A culture of duplicity remains within the top ranks of the Florida State Board of Administration, the agency that oversees billions of dollars of investments for the state pension and other government agencies. The seeds were sown in the Wall Street furor, when the SBA's top managers abandoned prudence and due diligence for the lure of the fast buck. But an investigation by the St. Petersburg Times has found that despite a change of executive director, the agency's top managers, throughout the current market downturn, have repeatedly misled clients and investors — even when lower-ranking employees balked at the misinformation.
In the private sector, such deception could qualify as fraud. But the SBA trustees, after nearly 18 months of ineffective hand-wringing, have failed to respond. The trustees — Gov. Charlie Crist, Chief Financial Officer Alex Sink and Attorney General Bill McCollum — need to demand more transparency from the agency or insist on more changes within the top staff. They also need to engage in a broader discussion about governance and creating a better way to oversee billions in public investments.
The roots of this deception trace to December 2006. Over the next year, financial advisers from three Wall Street firms persuaded the SBA staff to buy billions of dollars of risky securities. By the summer of 2007 — as the subprime debacle unfurled — SBA staff began to mislead pension plan members, SBA's appointed advisers and local government investors about the mounting losses.
The scope and breadth of the deception, which Times reporters Sydney P. Freedberg and Connie Humburg detailed Sunday, is discouraging. Consider that in June 2007, at an advisory council meeting, SBA senior investment officer Rob Smith told the panel the SBA had "zero" exposure to the subprime lenders. Then-executive director Coleman Stipanovich piped up, "We dodged that bullet." In fact, that very day the SBA was holding $929 million of Countrywide securities and $284.3 million of Washington Mutual, two large subprime players.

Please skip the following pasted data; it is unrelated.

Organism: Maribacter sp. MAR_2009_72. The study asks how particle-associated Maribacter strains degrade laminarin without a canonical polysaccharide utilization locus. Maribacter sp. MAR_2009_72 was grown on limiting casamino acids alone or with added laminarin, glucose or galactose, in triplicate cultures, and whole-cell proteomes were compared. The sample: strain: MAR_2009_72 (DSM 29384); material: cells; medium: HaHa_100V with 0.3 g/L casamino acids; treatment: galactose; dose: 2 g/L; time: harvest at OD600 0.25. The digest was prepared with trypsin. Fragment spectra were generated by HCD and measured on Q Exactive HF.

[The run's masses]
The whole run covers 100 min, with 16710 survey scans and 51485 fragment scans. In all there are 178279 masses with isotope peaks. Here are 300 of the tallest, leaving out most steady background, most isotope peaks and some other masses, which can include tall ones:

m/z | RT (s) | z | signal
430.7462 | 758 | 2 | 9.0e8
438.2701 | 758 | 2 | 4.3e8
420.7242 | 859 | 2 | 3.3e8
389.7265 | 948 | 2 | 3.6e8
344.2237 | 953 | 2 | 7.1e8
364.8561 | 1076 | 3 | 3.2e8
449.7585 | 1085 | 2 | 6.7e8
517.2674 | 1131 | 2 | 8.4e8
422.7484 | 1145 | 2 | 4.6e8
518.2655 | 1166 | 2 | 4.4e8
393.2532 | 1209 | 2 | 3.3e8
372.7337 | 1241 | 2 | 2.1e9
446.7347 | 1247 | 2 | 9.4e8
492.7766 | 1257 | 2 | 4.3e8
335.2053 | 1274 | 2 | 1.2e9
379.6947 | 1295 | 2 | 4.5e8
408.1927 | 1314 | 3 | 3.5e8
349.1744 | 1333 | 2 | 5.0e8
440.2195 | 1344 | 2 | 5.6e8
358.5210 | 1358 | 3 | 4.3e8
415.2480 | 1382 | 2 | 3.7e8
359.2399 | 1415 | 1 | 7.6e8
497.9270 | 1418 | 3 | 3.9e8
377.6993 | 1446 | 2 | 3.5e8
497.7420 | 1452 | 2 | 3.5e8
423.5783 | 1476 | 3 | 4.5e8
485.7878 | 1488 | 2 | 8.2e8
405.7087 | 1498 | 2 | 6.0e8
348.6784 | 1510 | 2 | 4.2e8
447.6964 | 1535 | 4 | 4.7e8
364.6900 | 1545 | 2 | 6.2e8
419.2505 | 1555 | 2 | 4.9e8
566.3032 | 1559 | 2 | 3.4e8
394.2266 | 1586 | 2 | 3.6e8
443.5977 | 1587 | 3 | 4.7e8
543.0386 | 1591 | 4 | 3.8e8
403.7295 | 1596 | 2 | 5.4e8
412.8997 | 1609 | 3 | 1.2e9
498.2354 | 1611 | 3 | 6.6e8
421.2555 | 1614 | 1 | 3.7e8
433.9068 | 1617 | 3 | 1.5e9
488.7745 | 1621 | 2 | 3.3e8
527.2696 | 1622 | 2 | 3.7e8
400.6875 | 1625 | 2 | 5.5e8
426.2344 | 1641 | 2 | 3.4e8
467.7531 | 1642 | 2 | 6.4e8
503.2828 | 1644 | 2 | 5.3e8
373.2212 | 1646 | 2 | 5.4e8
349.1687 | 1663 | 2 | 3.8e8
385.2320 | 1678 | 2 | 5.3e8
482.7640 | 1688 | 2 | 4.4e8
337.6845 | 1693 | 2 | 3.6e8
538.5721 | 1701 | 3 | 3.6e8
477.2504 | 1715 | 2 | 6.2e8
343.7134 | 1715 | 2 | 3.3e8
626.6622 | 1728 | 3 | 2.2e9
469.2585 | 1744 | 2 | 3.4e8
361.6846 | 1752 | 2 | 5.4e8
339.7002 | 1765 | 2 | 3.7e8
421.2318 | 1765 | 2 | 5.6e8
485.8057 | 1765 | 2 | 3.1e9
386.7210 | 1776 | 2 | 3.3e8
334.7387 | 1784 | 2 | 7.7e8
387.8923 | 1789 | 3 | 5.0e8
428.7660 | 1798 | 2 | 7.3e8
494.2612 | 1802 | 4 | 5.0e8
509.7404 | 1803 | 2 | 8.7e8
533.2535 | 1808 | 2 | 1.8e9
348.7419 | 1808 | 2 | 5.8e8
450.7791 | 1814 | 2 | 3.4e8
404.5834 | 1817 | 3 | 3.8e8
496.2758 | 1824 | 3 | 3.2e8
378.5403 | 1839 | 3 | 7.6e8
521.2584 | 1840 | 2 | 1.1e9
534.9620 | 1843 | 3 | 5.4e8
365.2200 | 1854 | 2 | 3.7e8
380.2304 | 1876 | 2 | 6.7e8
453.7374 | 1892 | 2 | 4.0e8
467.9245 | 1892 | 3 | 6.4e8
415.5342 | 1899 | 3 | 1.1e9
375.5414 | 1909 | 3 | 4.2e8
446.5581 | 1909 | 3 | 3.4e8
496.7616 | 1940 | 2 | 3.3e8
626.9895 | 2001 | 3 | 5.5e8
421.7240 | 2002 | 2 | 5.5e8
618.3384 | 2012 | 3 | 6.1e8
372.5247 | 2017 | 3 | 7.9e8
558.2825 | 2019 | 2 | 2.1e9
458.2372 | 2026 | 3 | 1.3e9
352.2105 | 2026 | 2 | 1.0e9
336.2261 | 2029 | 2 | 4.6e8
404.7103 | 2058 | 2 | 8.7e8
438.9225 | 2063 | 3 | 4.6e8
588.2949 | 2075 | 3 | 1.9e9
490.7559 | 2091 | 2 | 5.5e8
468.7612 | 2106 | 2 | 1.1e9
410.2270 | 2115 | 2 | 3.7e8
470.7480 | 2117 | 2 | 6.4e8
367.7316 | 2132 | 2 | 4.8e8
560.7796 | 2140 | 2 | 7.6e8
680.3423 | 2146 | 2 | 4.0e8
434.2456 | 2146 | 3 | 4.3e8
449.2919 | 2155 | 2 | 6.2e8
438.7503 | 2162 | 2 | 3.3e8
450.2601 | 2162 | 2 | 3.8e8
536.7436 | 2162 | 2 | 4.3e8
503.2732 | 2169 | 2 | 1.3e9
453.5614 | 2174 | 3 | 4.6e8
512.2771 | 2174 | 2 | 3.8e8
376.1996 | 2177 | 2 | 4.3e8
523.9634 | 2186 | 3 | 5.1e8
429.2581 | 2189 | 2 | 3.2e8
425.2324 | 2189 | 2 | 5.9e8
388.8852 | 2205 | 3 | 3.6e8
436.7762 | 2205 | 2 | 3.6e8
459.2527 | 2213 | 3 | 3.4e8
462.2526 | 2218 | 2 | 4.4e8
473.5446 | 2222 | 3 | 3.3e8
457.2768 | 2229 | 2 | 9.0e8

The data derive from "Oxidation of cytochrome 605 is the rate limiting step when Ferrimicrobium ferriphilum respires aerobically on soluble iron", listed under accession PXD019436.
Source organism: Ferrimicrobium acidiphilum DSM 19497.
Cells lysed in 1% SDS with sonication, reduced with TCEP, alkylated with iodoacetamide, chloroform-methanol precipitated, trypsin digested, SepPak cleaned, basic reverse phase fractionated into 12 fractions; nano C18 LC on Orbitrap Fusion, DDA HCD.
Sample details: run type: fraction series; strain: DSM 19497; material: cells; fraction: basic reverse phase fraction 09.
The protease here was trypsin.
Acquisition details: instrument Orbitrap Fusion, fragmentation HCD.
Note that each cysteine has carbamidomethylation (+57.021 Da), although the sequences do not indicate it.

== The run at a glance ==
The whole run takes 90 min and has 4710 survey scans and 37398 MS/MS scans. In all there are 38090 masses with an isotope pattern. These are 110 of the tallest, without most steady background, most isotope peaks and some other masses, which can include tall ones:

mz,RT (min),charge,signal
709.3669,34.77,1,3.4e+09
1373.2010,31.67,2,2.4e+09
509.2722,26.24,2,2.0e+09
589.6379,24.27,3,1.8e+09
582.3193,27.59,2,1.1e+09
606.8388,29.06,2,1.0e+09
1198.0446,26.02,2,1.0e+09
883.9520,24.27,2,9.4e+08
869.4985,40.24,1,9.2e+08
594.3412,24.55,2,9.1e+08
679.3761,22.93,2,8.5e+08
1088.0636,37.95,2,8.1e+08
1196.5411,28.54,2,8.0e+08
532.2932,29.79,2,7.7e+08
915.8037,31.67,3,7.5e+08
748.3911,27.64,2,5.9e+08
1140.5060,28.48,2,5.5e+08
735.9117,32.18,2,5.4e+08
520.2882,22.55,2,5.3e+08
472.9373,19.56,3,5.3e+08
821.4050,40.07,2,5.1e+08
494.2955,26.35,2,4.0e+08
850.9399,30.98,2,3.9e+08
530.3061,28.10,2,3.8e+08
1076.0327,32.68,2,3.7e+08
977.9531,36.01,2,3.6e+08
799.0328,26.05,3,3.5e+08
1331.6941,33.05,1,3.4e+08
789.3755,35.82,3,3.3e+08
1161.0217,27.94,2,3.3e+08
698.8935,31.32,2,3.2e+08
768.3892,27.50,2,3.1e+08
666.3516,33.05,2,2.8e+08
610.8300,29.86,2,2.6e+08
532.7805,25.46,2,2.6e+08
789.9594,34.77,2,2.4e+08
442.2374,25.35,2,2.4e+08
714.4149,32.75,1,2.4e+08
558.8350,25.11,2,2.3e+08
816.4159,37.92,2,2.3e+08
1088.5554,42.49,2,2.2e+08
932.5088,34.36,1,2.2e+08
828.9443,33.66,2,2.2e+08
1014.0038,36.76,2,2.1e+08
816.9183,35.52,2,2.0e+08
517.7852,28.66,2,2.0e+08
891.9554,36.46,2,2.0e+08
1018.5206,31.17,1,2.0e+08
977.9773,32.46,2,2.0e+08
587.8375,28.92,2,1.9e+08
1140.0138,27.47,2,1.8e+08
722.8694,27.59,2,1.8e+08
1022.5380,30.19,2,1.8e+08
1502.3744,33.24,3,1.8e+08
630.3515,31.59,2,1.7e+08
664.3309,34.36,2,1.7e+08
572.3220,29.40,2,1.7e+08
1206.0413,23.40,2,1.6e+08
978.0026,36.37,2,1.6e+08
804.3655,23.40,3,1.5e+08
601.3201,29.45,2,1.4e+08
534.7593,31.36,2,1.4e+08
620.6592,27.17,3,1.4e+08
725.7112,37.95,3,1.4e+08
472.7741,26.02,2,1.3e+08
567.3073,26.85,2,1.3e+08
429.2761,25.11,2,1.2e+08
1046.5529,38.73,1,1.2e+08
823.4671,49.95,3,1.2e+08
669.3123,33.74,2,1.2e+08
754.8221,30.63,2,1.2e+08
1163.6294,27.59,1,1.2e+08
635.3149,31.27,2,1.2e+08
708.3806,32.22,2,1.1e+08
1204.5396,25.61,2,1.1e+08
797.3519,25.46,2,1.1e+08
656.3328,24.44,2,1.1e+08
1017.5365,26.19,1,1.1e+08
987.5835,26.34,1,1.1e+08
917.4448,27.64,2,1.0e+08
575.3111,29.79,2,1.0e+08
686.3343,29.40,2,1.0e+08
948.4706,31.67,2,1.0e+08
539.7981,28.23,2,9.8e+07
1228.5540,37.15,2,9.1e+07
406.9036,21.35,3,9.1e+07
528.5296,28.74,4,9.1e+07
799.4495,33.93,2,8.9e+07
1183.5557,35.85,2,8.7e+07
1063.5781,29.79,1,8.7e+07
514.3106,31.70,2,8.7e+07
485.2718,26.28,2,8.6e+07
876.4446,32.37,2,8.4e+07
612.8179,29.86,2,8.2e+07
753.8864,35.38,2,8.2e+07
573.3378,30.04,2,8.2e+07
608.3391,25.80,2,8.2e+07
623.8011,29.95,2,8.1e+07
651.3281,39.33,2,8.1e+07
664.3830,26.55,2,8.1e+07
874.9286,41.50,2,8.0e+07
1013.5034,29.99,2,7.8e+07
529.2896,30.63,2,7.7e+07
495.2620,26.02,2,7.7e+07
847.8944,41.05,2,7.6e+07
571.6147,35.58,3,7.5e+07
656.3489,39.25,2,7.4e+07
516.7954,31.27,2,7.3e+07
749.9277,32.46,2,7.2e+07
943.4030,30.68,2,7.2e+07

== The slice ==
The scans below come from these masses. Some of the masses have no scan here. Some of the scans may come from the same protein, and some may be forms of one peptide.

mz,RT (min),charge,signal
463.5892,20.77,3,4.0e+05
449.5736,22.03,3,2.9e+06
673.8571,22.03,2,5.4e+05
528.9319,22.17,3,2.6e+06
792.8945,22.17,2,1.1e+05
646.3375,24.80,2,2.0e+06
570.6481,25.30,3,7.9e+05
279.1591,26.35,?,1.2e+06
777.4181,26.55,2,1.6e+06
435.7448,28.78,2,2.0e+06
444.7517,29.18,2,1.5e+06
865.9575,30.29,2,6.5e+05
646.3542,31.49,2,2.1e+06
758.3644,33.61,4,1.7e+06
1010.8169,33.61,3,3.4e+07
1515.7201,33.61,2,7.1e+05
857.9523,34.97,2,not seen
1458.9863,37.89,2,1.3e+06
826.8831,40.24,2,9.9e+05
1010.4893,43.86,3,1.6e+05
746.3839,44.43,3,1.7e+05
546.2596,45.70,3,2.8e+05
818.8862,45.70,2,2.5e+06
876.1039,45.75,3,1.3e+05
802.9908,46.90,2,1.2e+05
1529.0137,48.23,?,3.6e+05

Throughout the fall, Stipanovich was still trumpeting SBA's success publicly while junior staff members were hitting alarms. When a November 2007 article by Bloomberg News detailed the extent of the SBA's exposure to risky securities, the agency downplayed the report but couldn't stem the withdrawals from the Local Government Investment Pool. Some investors, local governments, said the SBA staff had avoided their questions. SBA trustees, fearful of a complete run on the bank, froze the pool hoping it would rebound. Since partially reopened, the pool does have additional disclosures on investments.
But the Times also uncovered communications that in August and as recently as February, the agency was disseminating incomplete information in response to inquiries about holdings in the pension and other funds. The culture — despite all the scrutiny and the October appointment of new executive director Ash Williams — has not entirely changed.
The SBA's governance may be part of the problem, because elected politicians have a conflict between doing what is politically expedient and what is in the best interest of the investors. Netting higher returns can reduce pension costs and lower the burden on taxpayers. But trustees also have a fiduciary responsibility to act in the best interest of investors or pensioners, which can mean more conservative holdings. Other states have embraced oversight boards that have a blend of membership that includes financial professionals and retired public employees.
It's not yet clear what sent the SBA down the path of obstruction. Even Sink complained last year that the agency wasn't forthright with her office. But it's clear that Sink, along with Crist and McCollum, have yet to find the entire answer. They need to make it a priority.